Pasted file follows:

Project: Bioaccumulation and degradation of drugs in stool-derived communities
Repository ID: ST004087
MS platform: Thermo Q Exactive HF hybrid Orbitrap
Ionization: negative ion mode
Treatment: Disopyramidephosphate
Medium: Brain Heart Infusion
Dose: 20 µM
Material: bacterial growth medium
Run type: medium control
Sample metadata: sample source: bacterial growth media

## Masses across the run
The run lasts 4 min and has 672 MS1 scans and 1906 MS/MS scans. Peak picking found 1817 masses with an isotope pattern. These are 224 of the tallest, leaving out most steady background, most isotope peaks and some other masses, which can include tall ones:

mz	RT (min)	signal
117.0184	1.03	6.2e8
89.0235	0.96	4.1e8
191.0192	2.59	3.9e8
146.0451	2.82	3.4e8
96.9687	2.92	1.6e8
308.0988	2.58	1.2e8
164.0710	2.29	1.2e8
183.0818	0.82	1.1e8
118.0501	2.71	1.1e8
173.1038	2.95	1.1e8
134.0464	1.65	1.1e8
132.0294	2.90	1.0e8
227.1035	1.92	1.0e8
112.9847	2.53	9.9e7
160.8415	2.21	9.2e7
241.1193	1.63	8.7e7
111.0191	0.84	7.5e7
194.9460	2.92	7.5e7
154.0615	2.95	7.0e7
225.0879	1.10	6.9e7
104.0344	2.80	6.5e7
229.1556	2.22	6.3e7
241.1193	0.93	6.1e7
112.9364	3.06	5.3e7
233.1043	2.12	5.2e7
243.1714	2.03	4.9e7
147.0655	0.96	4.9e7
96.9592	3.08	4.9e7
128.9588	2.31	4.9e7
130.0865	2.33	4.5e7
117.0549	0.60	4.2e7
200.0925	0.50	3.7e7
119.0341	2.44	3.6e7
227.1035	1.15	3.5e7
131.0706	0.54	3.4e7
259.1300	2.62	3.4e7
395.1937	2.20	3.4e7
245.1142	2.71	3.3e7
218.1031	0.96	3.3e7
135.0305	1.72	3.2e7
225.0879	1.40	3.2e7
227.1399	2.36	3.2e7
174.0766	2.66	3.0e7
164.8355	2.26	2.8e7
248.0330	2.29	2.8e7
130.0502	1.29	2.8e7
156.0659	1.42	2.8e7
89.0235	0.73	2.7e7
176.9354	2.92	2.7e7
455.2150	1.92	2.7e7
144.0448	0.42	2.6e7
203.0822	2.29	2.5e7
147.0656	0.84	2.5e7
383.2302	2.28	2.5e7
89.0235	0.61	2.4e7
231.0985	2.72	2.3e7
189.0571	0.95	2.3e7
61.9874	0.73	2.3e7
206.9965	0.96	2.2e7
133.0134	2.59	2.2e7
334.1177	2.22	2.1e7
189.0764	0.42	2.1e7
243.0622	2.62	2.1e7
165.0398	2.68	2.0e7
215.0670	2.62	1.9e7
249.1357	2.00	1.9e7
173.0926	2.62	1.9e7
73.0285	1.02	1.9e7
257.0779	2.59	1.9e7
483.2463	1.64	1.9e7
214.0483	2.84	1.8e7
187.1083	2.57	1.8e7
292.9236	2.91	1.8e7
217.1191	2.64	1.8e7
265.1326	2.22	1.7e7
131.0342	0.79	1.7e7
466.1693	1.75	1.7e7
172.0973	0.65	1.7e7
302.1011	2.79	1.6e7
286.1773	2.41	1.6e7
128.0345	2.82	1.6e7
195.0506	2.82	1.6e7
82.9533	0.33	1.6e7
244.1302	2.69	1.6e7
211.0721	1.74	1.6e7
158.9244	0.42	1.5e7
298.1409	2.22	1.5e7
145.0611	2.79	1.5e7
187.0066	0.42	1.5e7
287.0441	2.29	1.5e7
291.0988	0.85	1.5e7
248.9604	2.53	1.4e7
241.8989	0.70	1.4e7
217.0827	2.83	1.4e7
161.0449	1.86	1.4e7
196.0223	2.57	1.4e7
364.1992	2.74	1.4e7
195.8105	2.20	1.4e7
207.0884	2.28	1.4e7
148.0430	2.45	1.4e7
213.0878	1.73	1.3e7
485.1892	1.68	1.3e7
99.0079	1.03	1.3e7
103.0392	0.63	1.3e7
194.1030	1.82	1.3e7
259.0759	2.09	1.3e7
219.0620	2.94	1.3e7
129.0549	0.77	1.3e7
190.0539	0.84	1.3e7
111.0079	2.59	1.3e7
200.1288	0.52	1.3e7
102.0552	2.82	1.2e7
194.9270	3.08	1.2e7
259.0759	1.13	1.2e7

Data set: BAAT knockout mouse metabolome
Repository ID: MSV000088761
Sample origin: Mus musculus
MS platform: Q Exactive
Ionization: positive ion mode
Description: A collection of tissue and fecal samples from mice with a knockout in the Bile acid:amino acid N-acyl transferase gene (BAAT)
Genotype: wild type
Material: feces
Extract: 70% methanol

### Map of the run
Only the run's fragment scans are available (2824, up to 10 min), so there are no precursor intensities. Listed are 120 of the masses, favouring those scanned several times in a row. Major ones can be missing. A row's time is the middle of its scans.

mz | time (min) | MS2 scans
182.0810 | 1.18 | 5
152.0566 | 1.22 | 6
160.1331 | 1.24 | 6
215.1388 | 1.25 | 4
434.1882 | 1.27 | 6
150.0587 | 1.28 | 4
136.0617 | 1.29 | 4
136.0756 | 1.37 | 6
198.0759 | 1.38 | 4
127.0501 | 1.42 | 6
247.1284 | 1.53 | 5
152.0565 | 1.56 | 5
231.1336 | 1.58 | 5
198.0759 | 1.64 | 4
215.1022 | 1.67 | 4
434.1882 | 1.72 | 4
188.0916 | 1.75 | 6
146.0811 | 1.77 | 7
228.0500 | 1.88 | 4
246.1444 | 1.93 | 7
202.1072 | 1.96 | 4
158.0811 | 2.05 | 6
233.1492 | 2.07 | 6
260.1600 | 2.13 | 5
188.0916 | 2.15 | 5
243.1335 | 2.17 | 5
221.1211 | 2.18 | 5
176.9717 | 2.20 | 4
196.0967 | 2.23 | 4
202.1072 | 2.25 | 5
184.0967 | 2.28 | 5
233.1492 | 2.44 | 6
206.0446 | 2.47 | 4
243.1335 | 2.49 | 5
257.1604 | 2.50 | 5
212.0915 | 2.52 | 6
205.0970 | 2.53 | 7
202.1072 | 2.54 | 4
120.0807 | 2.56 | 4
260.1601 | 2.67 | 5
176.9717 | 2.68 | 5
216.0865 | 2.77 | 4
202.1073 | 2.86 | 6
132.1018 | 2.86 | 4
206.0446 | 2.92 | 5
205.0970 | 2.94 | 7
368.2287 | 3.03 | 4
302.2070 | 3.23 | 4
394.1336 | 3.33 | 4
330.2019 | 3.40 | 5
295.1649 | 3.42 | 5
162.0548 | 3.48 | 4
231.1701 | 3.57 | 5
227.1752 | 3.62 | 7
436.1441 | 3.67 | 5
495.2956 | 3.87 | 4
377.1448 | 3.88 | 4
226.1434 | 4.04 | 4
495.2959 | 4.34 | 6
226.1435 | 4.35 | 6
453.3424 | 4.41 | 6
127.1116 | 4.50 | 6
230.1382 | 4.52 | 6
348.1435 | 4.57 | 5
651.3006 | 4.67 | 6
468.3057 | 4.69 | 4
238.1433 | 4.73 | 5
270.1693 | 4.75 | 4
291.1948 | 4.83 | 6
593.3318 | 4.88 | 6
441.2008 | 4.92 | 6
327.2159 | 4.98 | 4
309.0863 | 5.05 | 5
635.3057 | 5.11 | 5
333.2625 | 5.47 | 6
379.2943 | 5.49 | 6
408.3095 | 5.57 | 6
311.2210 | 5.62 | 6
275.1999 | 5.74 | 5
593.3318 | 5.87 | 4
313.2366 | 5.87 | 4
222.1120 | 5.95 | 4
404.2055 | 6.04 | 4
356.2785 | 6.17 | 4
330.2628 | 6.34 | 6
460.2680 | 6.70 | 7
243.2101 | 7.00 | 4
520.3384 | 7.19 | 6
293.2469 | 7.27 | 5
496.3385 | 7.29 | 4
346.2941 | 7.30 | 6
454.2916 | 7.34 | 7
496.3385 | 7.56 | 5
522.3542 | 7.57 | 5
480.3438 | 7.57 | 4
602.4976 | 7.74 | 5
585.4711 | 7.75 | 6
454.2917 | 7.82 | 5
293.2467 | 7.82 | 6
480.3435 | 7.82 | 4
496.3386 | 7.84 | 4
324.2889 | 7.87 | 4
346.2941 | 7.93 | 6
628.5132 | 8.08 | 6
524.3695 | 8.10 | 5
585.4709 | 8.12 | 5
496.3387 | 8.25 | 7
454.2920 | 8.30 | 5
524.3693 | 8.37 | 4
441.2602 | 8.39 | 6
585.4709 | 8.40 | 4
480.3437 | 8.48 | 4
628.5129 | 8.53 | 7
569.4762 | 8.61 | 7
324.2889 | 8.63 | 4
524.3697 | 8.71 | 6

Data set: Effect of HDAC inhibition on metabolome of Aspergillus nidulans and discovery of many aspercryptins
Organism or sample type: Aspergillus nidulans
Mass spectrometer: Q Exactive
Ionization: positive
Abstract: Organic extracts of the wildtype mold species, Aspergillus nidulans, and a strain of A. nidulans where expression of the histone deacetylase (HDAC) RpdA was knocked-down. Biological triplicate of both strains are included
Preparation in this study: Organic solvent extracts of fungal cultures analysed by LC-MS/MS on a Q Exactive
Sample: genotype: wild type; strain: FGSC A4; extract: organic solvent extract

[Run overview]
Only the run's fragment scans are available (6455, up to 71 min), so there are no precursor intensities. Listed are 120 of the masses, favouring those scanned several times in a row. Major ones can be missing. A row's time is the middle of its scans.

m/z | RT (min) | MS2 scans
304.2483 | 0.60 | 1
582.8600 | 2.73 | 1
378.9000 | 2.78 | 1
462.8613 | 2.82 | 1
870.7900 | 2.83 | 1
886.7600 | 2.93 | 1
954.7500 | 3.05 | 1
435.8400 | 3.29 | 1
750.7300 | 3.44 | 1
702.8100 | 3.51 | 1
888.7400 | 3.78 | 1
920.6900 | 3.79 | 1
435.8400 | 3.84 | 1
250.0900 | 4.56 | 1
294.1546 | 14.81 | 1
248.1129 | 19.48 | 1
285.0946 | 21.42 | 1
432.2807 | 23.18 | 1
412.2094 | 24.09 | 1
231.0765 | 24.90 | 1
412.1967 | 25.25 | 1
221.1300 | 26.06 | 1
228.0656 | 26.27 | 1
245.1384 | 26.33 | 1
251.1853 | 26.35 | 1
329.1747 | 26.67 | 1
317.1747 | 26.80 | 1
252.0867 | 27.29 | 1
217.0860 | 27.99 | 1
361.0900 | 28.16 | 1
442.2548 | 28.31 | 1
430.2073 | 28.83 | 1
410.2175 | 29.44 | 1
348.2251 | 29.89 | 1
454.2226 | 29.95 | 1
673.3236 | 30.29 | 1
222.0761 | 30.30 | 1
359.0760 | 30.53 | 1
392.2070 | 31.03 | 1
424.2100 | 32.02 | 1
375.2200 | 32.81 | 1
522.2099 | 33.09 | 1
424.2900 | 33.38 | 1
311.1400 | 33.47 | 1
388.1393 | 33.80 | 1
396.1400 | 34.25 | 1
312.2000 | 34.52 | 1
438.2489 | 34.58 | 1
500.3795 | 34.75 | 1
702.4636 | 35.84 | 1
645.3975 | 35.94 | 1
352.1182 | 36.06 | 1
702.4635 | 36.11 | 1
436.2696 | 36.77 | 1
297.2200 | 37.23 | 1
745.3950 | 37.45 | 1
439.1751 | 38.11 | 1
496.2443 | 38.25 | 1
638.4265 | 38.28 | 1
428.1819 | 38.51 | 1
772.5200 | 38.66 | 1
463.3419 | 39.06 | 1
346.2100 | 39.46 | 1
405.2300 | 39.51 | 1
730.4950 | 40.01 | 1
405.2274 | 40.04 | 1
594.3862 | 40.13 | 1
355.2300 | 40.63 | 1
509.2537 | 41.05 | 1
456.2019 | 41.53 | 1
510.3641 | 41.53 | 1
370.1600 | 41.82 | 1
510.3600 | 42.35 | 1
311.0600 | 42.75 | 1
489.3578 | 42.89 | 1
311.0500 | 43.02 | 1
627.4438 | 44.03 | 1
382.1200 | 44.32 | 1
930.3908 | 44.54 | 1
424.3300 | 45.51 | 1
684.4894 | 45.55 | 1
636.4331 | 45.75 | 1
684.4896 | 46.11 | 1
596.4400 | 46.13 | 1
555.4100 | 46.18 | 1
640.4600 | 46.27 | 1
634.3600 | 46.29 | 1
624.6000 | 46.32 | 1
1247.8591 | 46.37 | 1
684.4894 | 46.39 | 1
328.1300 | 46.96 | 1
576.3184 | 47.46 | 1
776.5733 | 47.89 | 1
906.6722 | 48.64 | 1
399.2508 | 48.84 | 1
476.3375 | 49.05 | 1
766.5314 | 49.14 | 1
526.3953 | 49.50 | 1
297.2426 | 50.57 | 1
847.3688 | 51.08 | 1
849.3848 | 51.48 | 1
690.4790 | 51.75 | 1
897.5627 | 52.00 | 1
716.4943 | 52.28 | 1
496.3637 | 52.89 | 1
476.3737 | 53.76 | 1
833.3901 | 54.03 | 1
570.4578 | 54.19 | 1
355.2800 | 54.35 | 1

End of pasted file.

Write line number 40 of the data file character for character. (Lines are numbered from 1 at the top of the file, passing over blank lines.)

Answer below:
147.0655	0.96	4.9e7